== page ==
Topics: Paris climate summit
The Environment Minister Greg Hunt is with the Prime Minister at the climate conference. He joins us from Paris now. Minister, welcome to Breakfast.
Good morning Fran.
So Australia will be one of two countries who signed on to Mission Innovation initiative. So we'll double our R&D spending over the next five years for clean energy.
Each country, it's planned, will concentrate on a specific type of cleaner energy research. What area will Australia focus our efforts on?
Look in particular we are very, very good at energy efficiency.
We will work with other countries though and there are actually a range of countries at the launch today – the UK, France, India, we had Brazil and many, many other countries there and Australia was one of them.
The United States and Bill Gates were helping to lead it with President Obama involved.
So we'll focus on energy efficiency but also in particular solar voltaics.
We have some very, very good capacity and it's not widely known, people often say ‘gee Australia should have a wide spread of solar’ – in fact we do.
We have the highest percentage of households in the world that have solar electricity.
Given our ongoing investment in new coal mines and given we still have some of the dirtiest, most inefficient coal fired power generators in this country, should we be focussing too on clean coal, carbon capture and storage – should we focus our innovation there?
Look there is work that's being done on each of those fronts to a degree.
One of the things that is happening though is that there has been a progressive transition.
So we're going through a decade which will see about 19 per cent of coal fire capacity retired and then renewables are coming on stream.
So there’s a pretty significant transition on that front, but across the globe, and I think this is the way to look at it, we need to be considering all of the different forms of emissions reduction.
Our landscape work is seen as world leading, and so Australia is joining with the French here in a soil carbon [inaudible], we've signed onto our work with forests with the international community, and we're also helping lead a global rainforest recovery initiative.
Okay. Talking about bringing our renewables on stream, the PM says innovation and technology will drive humanity's capacity to overcome global warming.
Why is Australia then proceeding with plans to abolish the Clean Energy Finance Corporation and the Australian Renewable Energy Agency?
Because Foreign Minister Julie Bishop confirmed yesterday that that still is the Government's policy – to abolish ARENA and the CEFC. Is that still the plan?
Sure there hasn't been any change in that policy. We're realistic about…
Will there be a change now?
Look there hasn't been a change and I'm not going to suggest that there will.
Let me say this though, we're realistic about the Senate so we've created an Office of Climate Change and Renewables Innovation which brings together the work of ARENA and the CEFC with the Emissions Reduction Fund and in addition the Renewable Energy Target.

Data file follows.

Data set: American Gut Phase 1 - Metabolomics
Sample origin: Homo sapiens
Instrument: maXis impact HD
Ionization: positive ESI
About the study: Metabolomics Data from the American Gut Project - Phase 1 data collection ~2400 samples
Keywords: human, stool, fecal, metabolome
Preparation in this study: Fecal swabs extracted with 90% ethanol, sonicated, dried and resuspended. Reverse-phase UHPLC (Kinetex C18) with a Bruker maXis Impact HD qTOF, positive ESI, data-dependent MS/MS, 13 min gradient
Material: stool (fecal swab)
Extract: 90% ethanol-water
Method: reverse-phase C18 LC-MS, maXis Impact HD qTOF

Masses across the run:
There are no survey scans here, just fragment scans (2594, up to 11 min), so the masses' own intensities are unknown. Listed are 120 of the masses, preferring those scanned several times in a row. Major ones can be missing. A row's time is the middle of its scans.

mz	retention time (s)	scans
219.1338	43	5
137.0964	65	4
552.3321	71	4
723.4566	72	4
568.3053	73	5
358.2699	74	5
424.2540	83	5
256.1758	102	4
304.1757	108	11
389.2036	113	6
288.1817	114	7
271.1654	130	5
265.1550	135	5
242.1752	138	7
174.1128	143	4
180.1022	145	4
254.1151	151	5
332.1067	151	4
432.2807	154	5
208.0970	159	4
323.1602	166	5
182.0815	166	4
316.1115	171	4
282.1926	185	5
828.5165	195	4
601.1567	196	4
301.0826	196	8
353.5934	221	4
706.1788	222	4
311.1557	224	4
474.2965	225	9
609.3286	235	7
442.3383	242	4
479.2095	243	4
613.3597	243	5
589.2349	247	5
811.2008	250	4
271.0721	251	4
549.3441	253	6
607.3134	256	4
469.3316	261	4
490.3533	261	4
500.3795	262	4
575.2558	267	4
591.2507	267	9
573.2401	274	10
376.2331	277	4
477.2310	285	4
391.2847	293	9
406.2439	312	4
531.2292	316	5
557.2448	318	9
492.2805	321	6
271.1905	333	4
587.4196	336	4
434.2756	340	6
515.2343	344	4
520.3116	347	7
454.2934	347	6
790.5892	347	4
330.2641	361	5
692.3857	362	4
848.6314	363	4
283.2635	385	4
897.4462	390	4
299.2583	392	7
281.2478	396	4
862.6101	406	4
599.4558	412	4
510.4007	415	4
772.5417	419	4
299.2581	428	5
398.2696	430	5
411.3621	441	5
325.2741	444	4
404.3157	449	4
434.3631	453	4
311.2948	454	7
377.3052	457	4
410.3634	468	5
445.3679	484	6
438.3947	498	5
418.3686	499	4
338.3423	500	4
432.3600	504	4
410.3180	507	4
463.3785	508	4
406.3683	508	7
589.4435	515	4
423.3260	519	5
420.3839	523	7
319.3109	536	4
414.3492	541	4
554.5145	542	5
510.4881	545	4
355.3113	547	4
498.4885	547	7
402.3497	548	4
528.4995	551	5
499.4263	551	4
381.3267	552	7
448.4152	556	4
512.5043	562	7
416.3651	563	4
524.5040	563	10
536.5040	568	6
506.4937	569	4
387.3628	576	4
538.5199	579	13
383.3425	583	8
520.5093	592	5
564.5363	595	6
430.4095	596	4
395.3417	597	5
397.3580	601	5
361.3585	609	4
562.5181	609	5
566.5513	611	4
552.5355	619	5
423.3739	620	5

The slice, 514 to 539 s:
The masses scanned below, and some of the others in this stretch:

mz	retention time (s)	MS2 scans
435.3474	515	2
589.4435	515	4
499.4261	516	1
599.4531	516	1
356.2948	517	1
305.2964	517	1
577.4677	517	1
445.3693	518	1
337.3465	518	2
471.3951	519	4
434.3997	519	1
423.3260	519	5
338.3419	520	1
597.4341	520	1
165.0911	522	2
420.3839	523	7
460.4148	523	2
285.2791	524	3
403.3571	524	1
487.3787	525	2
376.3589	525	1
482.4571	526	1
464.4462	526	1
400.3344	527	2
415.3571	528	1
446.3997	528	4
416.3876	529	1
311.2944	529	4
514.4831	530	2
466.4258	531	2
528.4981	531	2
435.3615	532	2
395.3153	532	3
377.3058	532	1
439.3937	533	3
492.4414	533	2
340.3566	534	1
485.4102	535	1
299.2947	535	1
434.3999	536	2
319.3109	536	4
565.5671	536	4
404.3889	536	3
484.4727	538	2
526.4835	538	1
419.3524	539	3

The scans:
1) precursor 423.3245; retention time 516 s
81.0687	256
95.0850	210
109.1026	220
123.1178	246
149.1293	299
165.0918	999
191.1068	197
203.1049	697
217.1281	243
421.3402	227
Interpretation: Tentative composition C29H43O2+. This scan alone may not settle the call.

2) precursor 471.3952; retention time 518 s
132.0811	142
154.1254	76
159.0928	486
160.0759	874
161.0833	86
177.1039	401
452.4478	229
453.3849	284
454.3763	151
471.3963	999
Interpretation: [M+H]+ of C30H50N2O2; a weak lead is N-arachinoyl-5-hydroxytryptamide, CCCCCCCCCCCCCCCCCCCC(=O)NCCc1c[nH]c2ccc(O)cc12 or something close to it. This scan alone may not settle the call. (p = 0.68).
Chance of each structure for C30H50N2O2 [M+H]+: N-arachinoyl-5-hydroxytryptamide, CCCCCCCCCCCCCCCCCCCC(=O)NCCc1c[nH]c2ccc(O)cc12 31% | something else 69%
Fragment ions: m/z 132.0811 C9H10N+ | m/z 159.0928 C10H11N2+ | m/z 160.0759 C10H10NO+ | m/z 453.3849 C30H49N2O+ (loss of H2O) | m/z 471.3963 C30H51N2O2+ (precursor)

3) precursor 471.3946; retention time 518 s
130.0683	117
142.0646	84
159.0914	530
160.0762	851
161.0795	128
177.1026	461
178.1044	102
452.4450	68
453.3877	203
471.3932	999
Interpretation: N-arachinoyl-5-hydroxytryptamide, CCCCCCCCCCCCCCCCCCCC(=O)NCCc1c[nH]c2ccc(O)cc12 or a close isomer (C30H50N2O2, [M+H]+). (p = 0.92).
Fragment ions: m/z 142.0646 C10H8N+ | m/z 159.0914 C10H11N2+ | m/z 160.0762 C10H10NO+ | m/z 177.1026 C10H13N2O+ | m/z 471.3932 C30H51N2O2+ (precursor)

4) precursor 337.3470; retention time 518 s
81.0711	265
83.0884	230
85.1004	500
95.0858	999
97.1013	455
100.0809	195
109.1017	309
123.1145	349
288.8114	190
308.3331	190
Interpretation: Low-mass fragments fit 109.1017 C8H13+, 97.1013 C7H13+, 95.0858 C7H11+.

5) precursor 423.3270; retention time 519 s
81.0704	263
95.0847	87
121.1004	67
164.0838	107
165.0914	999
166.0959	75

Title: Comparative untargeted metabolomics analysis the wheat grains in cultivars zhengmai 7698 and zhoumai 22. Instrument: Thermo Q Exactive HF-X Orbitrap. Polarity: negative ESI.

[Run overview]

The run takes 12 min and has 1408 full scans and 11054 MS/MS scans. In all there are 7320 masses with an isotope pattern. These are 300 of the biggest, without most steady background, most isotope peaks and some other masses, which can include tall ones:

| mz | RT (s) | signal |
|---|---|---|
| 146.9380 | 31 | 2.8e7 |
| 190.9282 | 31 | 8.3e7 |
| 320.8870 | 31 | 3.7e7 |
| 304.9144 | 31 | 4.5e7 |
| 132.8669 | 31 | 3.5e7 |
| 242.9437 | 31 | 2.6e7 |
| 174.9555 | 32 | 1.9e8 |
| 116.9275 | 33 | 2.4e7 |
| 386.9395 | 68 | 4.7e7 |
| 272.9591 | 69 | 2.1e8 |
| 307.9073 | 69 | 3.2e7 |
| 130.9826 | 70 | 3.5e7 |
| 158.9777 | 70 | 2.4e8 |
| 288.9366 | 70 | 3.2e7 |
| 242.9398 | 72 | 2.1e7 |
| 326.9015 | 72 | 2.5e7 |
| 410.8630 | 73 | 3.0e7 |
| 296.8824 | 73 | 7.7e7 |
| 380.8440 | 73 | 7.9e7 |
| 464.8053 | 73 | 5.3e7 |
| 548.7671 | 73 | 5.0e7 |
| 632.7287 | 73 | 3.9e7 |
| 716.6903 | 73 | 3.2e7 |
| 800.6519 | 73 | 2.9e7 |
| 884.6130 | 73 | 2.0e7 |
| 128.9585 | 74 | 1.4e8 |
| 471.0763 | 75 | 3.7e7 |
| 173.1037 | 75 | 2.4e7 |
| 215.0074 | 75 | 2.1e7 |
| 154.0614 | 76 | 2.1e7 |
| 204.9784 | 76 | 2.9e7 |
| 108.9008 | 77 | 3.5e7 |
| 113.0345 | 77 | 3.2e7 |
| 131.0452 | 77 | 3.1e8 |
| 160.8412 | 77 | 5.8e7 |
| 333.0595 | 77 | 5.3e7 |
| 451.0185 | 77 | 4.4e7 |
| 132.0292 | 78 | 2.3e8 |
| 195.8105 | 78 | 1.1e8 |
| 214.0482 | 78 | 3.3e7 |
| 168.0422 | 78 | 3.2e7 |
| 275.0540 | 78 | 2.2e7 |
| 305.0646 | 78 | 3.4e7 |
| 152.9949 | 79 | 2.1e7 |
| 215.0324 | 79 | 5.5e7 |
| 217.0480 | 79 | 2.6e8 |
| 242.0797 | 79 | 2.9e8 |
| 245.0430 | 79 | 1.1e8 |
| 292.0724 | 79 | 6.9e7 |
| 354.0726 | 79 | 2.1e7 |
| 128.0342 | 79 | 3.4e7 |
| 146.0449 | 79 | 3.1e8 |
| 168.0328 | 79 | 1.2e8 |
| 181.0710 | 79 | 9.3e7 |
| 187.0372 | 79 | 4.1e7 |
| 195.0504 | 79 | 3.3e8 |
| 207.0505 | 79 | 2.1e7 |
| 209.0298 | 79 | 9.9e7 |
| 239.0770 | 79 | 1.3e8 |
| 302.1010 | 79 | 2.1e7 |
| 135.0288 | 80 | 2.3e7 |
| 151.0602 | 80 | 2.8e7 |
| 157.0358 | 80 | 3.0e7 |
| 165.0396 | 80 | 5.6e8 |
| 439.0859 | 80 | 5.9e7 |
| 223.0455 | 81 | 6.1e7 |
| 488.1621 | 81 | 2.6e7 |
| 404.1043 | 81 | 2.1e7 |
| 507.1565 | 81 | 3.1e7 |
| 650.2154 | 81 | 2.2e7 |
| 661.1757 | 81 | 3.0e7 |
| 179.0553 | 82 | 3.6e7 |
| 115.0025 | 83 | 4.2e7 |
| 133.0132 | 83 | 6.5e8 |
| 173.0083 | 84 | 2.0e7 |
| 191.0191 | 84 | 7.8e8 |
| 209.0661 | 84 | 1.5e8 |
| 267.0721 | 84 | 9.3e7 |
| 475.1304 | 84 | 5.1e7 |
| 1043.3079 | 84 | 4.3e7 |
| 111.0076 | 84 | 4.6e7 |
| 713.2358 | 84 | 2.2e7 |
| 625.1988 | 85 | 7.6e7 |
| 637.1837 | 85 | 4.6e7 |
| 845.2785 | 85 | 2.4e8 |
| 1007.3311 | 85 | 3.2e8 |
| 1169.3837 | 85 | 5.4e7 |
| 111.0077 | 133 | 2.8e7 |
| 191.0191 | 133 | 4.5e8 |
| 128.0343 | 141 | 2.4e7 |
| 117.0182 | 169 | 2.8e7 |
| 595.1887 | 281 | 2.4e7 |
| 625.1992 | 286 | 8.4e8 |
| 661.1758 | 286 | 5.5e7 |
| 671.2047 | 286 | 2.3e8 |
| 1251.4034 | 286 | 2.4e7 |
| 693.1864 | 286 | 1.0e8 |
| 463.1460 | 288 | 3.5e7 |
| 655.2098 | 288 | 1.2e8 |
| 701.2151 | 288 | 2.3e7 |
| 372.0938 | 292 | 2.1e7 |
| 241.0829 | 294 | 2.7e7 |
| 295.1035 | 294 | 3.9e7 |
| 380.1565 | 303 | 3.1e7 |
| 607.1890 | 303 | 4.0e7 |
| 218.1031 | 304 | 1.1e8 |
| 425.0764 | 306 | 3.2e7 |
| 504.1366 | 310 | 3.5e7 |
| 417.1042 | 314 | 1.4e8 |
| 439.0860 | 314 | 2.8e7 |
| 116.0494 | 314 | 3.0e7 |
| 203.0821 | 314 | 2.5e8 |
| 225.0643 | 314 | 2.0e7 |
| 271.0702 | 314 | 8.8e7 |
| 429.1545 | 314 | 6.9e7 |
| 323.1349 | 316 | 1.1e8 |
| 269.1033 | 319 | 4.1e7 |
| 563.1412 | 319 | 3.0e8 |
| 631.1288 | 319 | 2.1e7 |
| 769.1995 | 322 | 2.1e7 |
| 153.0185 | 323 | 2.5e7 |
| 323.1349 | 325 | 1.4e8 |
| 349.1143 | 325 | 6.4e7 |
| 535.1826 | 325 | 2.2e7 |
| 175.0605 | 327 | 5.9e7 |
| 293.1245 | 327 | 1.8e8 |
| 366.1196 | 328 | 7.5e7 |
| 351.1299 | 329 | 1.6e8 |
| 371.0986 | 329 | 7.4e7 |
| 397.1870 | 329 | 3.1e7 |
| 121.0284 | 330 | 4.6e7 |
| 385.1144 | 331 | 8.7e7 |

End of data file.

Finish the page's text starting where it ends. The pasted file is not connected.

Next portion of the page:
I do have to note that the Emissions Reduction Fund has been getting very significant interest in meetings that I have had.
People are looking at it, we know that the World Bank has adopted a similar system, the international aviation industry is looking at the Australian model amongst others but in particular the large elements of what we're doing…
Sure, but Minister, I'm sorry to interrupt, but the Emissions Reduction Fund, that has its job, but if we're now pledging to double our investment on clean energy research – isn't that what the CEFC and ARENA are there for?
And isn't there contradictions now in the fact that the Abbott Government cut spending on science, research and innovation to an historic low – 140 million slashed from CSIRO in last year's budget, 700 million over the forward estimates cut to ARENA.
I mean where is this research going to be done?
Sure well there are a variety of options, the first thing is of course we have a major innovation statement, which has been foreshadowed, which is due over the coming weeks.
So a very significant innovation statement that will lay out a framework for this Prime Minister and Cabinet on the structure that he will take forward.
And we have a range of avenues, whether it's through the Australian Research Council and the universities, the CSIRO, the work which is being done through the Office of Climate Change and Renewable Innovation – all making use of the existing institutions.
The reason I mention the Emissions Reduction Fund is because it has led pioneering work on many fronts which has been observed right here on the other side of the world – people are interested.
So it is important to understand that of all of the countries in the world, Australia has just been elected as the co-chair of the Green Climate Fund, which was an international endorsement of our work.
Okay. We're going to come to that. We've got a bit to get through, and I want to come to that particularly.
But before then it's important I think to note too that Australia has decided not to sign on to the communiqué put forward or spearheaded by New Zealand Prime Minister John Key to wind back government subsidies on fossil fuels.